Fly and Deliver, A Ferry Pilot’s Log Book

by Hugh Bergel

What were they like to fly? With memories now at least seventy years old, and the privilege of flying the surviving aeroplanes of the Second World War justifiably restricted to just a few expert pilots, a book such as this invaluable.

Bergel also wrote the book Flying Wartime Aircraft: ATA Ferry Pilots’ Handling Notes for Seven World War II Aircraft (David & Charles 1972), which can also stull be found on the secondary market.

At 35 when war broke out, he was too old to be considered for RAF service, and his 150 hours of flying since he first learned at Stag Lane airfield had been mostly spent in gliders, so he continued in his “reserved” occupation at the respected tool manufacturing company of Desoutter Bros.

The Air Transport Auxiliary (ATA; the unoffcial motto uses the same letters—“Anything To Anywhere”) had been formed at the instigation of Gerard d’Erlanger (later Sir Gerard, and the head of British Airways) in 1938, to provide a pool of experienced amateur pilots to maintain a communications network in the event of disruption caused by wartime bombing. During the “phony war” period these pilots were underemployed, so it was suggested that they could ferry the simpler service aircraft. With the onset of the Battle of Britain, the demand for pilots meant that the ATA reduced the flying experience requirement to 150 hours, so Bergel squeaked in, and undertook a two-week training course, followed by 65 minutes of dual instruction on a Fairey Battle, 55 minutes in a Harvard, then 3.5 hours solo, before being cleared for his first ferrying task in a Percival Proctor on 25 October 1940.

It has been a pleasure to reread this book, which I bought from a specialist bookshop in Auckland, New Zealand,  in 1982 for the then hefty sum of $24. Thanks to the network of specialist booksellers under AbeBooks it is easy to find a copy now, and for a very reasonable price. Airlife Publishing used good paper, with the illustrations printed on art paper, so there is not the suggestion of elderly cats which assails the nostrils when so many books of the 1970s and ‘80s are opened.

Bergel’s writing style is delightful; for instance, he described the sight of a Bell Airacobra, with its rigidly and centrally mounted Allison V12 engine “produced so much vibration . . . running at anything less than 1,000 r.p.m., the outline of the Airacobra became the blurred outlines of two Airacobras a few inches apart.” His personal quirks included a thorough disliking of train travel, so he did his very best to arrange flights to minimize his irritations, and, along with many of his colleagues, he became an avid “type collector” with 91 different aeroplane types, including varying Marks, to his credit.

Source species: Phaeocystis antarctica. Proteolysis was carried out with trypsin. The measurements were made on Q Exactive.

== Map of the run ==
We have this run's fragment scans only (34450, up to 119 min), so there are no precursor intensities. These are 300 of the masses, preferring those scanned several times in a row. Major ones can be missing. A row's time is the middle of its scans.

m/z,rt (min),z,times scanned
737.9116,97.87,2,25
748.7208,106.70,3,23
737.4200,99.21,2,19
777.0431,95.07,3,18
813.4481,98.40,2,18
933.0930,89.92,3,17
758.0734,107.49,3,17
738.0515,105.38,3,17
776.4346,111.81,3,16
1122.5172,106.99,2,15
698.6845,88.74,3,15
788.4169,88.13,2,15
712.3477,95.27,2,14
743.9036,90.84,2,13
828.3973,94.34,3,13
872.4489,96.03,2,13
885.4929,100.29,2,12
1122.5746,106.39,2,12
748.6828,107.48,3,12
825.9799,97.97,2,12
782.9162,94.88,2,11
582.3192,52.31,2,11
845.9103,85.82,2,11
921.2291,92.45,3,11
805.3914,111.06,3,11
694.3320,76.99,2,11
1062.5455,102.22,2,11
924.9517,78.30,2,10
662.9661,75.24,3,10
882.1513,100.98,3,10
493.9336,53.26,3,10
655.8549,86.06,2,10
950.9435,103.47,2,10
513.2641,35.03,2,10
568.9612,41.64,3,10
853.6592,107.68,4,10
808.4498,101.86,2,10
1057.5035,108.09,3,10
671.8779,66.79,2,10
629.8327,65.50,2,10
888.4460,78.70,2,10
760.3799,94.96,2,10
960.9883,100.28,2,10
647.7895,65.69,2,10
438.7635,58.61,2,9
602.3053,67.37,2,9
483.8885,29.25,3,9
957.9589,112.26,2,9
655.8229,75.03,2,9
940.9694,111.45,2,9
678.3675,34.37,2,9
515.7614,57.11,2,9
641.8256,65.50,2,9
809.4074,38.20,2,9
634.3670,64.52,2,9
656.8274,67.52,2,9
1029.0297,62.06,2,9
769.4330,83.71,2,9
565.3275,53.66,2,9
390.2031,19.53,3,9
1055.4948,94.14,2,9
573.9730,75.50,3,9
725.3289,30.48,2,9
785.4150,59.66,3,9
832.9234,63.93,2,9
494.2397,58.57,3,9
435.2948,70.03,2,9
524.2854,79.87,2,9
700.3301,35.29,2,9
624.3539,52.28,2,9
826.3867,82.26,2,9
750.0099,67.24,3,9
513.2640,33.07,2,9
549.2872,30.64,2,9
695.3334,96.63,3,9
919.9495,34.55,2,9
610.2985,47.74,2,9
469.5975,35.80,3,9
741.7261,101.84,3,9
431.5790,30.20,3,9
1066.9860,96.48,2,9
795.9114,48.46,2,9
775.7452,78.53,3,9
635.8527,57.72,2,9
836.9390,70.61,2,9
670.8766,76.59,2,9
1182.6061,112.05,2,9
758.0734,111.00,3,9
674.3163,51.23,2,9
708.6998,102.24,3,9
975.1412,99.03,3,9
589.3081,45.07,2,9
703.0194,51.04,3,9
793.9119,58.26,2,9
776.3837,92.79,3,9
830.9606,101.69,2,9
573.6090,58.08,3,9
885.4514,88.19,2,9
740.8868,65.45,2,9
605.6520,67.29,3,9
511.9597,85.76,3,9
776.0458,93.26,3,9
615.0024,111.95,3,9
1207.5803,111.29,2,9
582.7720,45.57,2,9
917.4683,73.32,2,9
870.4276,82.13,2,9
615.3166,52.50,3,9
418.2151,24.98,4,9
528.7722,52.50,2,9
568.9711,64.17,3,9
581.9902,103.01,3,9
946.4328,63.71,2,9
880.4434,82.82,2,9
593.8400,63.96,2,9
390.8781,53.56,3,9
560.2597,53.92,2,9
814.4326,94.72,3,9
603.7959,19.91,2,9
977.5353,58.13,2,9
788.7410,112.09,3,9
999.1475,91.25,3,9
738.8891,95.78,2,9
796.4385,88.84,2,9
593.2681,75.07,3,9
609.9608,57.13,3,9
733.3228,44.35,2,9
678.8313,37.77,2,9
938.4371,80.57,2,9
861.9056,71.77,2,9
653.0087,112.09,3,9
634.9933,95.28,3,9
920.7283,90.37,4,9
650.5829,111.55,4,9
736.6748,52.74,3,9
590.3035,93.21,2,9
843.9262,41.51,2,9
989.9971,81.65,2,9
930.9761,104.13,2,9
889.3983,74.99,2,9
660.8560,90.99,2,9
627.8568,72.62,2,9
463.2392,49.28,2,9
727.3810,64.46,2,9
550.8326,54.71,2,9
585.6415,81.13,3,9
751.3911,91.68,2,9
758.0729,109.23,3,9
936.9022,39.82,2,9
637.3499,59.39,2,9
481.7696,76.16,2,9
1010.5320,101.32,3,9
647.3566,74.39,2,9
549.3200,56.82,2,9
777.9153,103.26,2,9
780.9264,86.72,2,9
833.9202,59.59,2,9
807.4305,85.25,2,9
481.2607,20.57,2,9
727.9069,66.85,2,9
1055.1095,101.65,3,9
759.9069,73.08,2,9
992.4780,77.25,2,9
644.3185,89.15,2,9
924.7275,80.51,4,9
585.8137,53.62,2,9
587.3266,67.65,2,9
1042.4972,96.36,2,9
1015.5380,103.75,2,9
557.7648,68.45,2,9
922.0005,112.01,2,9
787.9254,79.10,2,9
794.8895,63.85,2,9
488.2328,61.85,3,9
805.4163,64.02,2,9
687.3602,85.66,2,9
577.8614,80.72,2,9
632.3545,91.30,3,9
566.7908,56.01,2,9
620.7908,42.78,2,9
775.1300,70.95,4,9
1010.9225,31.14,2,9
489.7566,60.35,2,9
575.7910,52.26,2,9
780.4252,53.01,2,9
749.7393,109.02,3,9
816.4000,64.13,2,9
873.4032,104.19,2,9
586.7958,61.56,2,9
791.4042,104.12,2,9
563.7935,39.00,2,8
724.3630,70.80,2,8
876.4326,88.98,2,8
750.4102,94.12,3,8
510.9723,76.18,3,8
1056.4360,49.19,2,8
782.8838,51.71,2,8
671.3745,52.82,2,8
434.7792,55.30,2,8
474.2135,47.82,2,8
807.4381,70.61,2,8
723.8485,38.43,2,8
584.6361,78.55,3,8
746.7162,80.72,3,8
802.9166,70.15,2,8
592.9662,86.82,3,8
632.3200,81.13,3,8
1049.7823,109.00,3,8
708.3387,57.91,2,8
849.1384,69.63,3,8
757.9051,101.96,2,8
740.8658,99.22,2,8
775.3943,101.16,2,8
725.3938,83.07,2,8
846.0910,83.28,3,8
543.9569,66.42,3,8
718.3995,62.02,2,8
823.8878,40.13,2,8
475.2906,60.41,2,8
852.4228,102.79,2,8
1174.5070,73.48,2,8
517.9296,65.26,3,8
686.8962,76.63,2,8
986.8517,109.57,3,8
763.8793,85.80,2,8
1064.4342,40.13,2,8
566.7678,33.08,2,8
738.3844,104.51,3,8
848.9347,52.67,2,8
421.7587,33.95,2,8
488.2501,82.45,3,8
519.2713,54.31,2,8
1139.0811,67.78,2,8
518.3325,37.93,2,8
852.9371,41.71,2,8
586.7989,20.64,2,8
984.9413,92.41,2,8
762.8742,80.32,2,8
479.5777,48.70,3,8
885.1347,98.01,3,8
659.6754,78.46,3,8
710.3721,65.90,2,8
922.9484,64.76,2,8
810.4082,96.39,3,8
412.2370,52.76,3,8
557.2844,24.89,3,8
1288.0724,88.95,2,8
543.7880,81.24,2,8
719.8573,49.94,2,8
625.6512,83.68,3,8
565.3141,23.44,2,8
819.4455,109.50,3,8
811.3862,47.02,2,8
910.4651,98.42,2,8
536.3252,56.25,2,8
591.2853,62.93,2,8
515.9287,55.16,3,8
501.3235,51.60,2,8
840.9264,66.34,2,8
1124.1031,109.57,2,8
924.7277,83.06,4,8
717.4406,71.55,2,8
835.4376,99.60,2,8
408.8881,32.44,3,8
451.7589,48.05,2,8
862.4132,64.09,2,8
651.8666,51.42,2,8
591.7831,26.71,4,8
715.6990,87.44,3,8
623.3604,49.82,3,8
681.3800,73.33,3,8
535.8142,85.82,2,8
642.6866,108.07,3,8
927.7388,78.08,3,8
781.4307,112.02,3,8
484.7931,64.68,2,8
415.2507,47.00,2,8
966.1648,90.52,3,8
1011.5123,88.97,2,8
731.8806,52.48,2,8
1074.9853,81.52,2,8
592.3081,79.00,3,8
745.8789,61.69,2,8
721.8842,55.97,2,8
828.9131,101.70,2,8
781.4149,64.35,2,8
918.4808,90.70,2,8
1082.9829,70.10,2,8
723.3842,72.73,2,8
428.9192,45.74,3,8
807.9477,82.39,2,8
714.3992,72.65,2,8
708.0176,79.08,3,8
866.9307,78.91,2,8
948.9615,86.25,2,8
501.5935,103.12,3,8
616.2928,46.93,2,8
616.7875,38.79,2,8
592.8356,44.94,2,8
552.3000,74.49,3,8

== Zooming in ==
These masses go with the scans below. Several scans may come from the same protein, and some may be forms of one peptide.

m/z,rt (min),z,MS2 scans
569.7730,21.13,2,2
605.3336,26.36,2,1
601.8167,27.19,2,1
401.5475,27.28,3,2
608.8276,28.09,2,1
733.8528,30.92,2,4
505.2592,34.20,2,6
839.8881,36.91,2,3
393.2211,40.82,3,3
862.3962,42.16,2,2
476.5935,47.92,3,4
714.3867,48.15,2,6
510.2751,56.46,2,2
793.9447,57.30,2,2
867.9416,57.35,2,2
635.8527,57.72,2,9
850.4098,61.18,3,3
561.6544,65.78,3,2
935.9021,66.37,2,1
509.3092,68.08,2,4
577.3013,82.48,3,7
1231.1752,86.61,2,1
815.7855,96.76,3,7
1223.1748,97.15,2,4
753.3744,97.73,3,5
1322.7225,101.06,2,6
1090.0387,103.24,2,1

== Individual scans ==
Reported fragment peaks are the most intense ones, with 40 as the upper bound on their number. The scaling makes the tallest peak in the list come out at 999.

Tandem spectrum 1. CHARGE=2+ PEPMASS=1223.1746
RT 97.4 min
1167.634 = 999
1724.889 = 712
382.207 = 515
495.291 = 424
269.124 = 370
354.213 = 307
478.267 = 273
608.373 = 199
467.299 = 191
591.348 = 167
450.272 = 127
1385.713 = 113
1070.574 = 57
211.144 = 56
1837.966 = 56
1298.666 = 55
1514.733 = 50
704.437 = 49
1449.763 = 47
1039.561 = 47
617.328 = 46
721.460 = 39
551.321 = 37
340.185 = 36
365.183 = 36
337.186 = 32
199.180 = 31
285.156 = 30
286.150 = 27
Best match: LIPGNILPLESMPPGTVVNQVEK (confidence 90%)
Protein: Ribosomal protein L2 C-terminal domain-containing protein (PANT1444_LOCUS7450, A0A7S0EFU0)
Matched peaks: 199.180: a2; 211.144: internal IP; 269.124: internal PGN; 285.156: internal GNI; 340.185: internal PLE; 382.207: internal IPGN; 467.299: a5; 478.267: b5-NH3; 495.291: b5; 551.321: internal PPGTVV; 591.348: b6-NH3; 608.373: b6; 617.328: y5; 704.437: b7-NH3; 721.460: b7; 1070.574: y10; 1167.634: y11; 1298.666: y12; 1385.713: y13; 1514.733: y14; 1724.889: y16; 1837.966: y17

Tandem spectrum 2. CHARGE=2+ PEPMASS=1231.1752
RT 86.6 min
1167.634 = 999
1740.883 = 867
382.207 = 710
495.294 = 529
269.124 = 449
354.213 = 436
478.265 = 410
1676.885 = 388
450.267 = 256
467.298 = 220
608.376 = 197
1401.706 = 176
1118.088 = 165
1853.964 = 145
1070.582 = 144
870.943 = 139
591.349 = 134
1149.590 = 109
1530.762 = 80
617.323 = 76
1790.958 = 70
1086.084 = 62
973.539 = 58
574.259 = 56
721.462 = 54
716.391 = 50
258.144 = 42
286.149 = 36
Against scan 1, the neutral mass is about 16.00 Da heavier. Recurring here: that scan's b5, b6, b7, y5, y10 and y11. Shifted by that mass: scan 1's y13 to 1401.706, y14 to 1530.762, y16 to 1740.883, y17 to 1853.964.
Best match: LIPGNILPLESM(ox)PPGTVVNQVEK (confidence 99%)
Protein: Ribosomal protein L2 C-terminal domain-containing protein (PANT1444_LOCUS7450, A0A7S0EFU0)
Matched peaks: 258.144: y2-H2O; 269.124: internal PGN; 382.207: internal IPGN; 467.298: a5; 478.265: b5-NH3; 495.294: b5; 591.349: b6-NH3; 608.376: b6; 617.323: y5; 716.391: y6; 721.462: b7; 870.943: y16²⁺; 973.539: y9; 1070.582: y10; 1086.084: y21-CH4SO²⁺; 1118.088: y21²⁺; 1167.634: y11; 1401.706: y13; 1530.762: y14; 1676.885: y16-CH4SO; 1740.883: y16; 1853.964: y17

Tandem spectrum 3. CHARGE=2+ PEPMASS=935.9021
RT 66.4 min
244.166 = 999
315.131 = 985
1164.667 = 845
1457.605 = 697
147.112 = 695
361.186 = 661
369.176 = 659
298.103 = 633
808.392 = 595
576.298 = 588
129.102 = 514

He was one of only two ATA pilots authorized to fly the Hawker Typhoon, which had the complex Napier Sabre engine (24 cylinders as an “H” on its side, with two horizontally opposed 12 cylinder sleeve valve engines atop one another, with their separate crankshafts flexibly linked) of a mind-boggling 2,300 horsepower delivered at the high speed of 3,700 rpm. And a rumored service life of the early engines of only 20 hours! Here we have a slight discrepancy, with Bergel recording a telephone call from the commanding officer of a Typhoon training establishment, requesting that Typhoons be delivered by ATA women pilots, to reassure his nail-biting pupils.

The illustrations include his Log Book from 6 to 20 December 1942, showing, for instance, that on the 8th he flew an Avro Anson, a Hawker Typhoon, and an Avro Manchester, twin-engined predecessor of the Lancaster. To fly, on the same day, a Tiger Moth and a Spitfire, or a Lancaster, usually as a sole pilot, tends to bring a chap who feels challenged by an unfamiliar car dashboard layout up a bit short.

The hundreds of brave pilots who made up the ATA included Amy Johnson and Jim Mollison; Diana Barnato, daughter of Captain Woolf Barnato of Bentley fame; John Cobb, then holder of the Land Speed Record; Philip Wills, with New Zealand family links to the South Island high country sheep stations Irishman Creek, Tekapo and Snowdon, and future World Gliding Champion; Joan Hughes, who was small and light enough to fly the replica Santos Dumont Demoiselle in the film “Those Magnificent Men in Their Flying Machines”; and Charles Amherst Villiers, the automotive supercharging expert.
The ATA operated some 200 “taxi” aeroplanes, mostly Avro Ansons, for almost 200,000 flying hours. The pressure of delivering complex aeroplanes, without any “dual” instruction, over unfamiliar territory in frequently awful British weather, must have been daunting, and the ATA lost 12% of its personnel during the war. From the accident investigating regime established by d’Erlanger, came the procedure which still prevails throughout the world, and also the civil aviation organization which became British European Airways, later merged with British Overseas Airways Corporation, to become British Airways.

Hugh Bergel, who rose to Officer Commanding No.9 Ferry Pool (the ATA had 16 pools), later described his time with ATA as “four and a half years of complete happiness”, and went on to a career in advertising and enjoyment of his Type 35T Bugatti, before dying in 1986 at the age of 80. His colleagues have also passed on, but Fly and Deliver gives us at least an appreciation of their contribution. It is readily available in various formats and recommended.

Copyright 2018, Tom King (

Fly and Deliver
A Ferry Pilot’s Log Book
by Hugh Bergel
Airlife Publishing Ltd., 1972.
126 pages, hardcover
List Price:
ISBN-13: 978-0906393178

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